Surely, Daniel Dennett is one of the most useful philosophers out there. If he’s not fighting religion as the reasonable one of the four horsemen of new atheism (Dawkins, Harris, Dennett and the now sadly deceased Hitchens), he’s in the field, either farming (he owns a farm) or doing fine, commonsensical work on explanations, consciousness, free will, evolution and AI. And in the process, he’s knocking down some of the most annoying arguments in philosophy.
Like John Searle’s Chinese Room argument, which I always thought was just incredibly bad. Dennett has a knock-down counterargument on Philosophy Bites which is not just a good criticism in that it picks apart the original argument, but it’s also a great meta-argument, I guess you could call it, a work of meta-cognition. He shows you how the argument works and what you can learn from why it’s wrong.
This is the sort of thing Dennett seems to really excel at. He’s great at showing you how you think and at constantly giving you new tools for how to think better. And it’s one of those I want to pick up here: the surely klaxon. An app which he installed in my brain during a talk of his I had the pleasure to see.
I mentioned in the last post that I have something called The Gladwell Examination in my head, which is that alarm bells go off whenever a thinker sounds very convincing when talking about things I don’t know anything about and very unconvincing whenever he’s on topics I have examined myself. Surely this is someone who doesn’t know what he’s talking about.
Dennett’s idea is something like this, but even better. It’s really simple: whenever you read the word “surely” in an argument, hear a klaxon — a loud, intrusive alarm — stop and examine carefully what is really being said here. There’s more likely to be something wrong at that exact point in the argument.
Why? Because it marks the very edge of what the author is actually sure about and hopes readers will also be sure about. (If the author were really sure all the readers would agree, it wouldn’t be worth mentioning.) Being at the edge, the author has had to make a judgment call about whether or not to attempt to demonstrate the point at issue, or provide evidence for it, and—because life is short—has decided in favor of bald assertion, with the presumably well-grounded anticipation of agreement. Just the sort of place to find an ill-examined “truism” that isn’t true!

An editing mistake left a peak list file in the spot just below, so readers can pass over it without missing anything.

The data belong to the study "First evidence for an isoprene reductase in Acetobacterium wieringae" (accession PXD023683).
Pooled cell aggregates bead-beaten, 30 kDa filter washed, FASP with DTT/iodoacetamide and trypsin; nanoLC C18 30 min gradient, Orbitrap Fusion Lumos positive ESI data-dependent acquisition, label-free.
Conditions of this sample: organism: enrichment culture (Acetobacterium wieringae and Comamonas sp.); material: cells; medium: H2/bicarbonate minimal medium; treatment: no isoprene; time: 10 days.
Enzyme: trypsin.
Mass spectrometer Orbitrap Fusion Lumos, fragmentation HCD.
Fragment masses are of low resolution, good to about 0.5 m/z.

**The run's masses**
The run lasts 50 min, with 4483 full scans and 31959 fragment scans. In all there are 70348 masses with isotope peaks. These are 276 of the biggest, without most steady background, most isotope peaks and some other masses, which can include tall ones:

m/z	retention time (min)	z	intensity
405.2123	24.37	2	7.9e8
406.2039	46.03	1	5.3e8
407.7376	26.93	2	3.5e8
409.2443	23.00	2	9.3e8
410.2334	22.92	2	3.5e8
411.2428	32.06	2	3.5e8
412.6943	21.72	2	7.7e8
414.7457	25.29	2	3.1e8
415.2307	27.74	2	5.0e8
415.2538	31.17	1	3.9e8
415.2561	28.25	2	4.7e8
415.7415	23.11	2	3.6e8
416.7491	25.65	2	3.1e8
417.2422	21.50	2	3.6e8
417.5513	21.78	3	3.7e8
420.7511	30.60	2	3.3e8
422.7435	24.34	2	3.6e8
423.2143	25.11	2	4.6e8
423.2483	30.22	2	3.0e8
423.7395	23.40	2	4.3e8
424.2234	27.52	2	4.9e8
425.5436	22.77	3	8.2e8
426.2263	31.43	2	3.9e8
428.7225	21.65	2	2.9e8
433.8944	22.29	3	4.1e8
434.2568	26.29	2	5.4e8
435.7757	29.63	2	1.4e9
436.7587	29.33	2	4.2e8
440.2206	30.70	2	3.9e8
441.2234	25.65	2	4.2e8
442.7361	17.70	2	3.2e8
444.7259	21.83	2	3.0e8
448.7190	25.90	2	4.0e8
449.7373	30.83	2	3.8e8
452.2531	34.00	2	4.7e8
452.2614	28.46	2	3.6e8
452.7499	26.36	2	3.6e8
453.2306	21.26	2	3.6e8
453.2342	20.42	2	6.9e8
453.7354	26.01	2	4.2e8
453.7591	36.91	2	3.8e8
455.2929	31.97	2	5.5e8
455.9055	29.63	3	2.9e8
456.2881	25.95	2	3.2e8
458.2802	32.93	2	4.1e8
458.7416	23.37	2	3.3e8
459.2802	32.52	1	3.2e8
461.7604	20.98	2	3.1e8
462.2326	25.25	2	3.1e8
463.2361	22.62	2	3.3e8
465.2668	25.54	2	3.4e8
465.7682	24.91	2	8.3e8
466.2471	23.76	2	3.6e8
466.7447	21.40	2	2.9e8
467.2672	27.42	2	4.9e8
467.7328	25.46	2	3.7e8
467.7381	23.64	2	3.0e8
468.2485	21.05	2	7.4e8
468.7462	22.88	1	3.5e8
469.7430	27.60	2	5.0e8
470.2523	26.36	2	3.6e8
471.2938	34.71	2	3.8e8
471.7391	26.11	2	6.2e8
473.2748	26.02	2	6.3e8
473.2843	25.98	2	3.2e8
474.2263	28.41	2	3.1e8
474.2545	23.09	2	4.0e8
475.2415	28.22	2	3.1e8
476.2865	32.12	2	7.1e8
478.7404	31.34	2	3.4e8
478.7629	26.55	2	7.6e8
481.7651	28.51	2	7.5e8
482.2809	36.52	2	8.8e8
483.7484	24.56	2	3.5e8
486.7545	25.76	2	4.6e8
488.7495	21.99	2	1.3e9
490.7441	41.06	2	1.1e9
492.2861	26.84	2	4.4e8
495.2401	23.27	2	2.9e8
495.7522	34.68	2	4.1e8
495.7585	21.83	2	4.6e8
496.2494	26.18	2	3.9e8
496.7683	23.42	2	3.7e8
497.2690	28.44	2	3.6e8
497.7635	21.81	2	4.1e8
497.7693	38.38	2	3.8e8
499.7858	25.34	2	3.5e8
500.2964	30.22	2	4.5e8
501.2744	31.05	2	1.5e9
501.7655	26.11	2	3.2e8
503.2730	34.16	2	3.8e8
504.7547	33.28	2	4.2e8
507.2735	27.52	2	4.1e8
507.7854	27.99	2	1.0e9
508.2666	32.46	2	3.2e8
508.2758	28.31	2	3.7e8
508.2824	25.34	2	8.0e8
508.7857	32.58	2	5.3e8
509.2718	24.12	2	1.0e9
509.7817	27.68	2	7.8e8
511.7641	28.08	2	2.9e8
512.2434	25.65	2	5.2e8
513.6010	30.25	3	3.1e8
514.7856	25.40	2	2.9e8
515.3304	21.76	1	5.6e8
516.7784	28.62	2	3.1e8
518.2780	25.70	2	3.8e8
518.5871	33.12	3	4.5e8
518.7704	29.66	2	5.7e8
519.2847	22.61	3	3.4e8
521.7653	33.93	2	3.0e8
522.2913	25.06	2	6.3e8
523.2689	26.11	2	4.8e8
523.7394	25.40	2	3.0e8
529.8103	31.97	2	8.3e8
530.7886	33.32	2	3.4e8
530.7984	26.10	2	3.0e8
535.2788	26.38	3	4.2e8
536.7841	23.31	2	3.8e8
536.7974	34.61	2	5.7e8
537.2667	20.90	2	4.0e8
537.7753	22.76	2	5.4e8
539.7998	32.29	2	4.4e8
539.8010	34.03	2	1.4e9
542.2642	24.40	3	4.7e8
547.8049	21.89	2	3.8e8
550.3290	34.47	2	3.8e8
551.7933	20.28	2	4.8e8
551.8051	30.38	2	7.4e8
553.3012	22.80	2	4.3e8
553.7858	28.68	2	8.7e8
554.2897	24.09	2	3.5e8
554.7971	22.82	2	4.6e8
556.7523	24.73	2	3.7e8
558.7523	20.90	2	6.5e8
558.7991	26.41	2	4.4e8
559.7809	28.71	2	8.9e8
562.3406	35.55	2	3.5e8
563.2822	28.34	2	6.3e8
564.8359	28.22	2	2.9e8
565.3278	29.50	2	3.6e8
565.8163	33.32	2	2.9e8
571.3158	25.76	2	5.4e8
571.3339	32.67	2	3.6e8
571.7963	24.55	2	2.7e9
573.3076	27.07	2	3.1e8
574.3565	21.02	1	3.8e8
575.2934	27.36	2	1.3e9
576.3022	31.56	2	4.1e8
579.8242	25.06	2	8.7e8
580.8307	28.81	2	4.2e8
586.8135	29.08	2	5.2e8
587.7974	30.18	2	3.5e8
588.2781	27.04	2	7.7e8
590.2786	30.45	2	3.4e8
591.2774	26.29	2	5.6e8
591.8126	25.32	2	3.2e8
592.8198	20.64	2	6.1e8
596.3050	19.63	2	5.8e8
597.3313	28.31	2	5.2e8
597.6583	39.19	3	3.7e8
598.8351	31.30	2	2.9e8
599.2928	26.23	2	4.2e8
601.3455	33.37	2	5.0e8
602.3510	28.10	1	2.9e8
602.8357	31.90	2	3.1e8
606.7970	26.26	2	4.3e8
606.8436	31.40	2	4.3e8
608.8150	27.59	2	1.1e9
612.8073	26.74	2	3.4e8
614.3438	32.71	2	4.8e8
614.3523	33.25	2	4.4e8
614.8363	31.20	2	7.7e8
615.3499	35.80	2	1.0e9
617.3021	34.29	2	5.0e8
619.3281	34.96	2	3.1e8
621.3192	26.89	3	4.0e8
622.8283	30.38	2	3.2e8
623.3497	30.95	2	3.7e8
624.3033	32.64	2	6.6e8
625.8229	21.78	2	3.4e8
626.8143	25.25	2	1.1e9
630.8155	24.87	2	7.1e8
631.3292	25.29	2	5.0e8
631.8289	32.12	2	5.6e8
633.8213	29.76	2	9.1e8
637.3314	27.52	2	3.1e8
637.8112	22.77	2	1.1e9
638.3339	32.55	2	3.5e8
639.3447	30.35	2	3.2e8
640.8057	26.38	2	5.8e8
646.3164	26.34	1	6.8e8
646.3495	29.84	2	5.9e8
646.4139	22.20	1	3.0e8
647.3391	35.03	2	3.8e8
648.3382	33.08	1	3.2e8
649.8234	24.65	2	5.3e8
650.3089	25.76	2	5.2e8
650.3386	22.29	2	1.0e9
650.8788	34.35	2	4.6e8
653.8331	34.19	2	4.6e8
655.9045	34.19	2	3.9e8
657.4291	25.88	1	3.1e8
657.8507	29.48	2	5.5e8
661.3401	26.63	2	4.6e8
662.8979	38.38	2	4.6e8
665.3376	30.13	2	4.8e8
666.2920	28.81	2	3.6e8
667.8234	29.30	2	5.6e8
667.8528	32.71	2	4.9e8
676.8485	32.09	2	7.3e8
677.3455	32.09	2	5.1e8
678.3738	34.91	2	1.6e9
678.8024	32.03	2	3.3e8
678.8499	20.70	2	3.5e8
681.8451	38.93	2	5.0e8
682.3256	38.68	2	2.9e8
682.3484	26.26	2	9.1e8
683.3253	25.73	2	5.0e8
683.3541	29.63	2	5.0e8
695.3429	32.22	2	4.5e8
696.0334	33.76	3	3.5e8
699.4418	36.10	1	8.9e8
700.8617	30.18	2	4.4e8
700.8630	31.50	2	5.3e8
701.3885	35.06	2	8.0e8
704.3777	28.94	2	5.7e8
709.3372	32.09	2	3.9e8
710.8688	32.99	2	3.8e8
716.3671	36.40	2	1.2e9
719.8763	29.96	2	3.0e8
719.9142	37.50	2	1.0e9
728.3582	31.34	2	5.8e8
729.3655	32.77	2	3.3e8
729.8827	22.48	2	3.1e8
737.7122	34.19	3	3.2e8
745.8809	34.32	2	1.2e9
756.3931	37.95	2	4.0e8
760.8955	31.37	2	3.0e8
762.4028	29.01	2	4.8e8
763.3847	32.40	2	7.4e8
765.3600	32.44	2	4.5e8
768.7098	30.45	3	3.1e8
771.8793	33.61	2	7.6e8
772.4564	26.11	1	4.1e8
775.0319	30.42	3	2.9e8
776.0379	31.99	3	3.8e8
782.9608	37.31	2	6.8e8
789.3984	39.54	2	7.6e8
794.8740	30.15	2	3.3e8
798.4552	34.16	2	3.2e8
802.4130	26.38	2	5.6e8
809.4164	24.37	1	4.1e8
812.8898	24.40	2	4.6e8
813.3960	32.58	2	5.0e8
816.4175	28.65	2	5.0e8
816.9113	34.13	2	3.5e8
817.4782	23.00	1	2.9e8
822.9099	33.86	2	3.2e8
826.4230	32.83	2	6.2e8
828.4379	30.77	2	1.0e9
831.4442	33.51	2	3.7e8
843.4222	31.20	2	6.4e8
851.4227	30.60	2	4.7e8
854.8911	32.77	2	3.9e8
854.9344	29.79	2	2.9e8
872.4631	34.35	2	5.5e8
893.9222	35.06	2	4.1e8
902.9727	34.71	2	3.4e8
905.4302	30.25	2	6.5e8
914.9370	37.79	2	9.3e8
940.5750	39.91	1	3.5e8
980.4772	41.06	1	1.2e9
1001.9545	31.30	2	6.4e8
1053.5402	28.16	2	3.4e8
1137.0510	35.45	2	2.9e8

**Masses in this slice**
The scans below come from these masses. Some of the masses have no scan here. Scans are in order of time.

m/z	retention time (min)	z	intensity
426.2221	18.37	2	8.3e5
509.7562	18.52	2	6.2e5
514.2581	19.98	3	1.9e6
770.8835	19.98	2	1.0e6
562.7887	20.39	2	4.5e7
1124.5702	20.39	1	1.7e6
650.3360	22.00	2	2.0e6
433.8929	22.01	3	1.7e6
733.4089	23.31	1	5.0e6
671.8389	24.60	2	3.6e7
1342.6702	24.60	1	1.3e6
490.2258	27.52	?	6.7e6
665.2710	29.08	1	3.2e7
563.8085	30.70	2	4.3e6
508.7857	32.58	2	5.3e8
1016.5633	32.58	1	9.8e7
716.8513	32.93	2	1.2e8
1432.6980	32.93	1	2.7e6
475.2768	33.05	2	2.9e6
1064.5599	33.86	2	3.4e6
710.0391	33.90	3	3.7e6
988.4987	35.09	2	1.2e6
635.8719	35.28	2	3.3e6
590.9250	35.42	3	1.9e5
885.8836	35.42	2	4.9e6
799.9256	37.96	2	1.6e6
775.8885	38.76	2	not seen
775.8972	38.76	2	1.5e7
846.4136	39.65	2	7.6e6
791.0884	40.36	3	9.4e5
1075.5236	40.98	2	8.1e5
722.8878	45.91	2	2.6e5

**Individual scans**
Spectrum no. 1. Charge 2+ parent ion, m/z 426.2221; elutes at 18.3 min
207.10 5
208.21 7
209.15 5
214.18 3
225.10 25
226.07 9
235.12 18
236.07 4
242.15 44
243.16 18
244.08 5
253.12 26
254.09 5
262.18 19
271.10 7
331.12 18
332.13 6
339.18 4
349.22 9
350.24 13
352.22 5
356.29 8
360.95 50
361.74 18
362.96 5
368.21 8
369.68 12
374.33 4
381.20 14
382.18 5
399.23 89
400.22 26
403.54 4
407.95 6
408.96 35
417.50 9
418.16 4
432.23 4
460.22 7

These sorts of little tools often turn out to be just incredibly helpful over time, saving you from countless errors. They return the brief time invested to learn them. I actually have a few others I use which I should do follow-up posts on.
Maybe I’ll just do one more really quick which I recently found: Betteridge’s Law of Headlines. It’s a rule of journalism which says that any headline which ends in a question mark can be answered with a “no” and should therefore be viewed with great skepticism. If there is need for a question mark in the title, the story either doesn’t provide you with answers or has the answers but is trying to seduce you to click the piece. Both are big no-nos in journalism.
There’s even an unbelievably funny Twitter account dedicated to the law, called @YourTitleSucks
Surely, this same technique can be expanded to also be used when reviewing more formal arguments? If philosophical or political essays or memos or theses or whatever kind of formal work you happen to work on have vaguely suggestive questions as titles, it’s a healthy indicator of work to be skeptical of. “Can Ayn Rand’s Ideas Really End Big Government?” (No.) “Does Kant Have A Theory of Punishment?” (No.) It’s a healthy way of superficially finding your bearings in relation to an argument before going in. A way of setting your credibil-o-meter.
(Oh, and there are three surelys in this blog post. You only caught the one. Go back and find the other two.)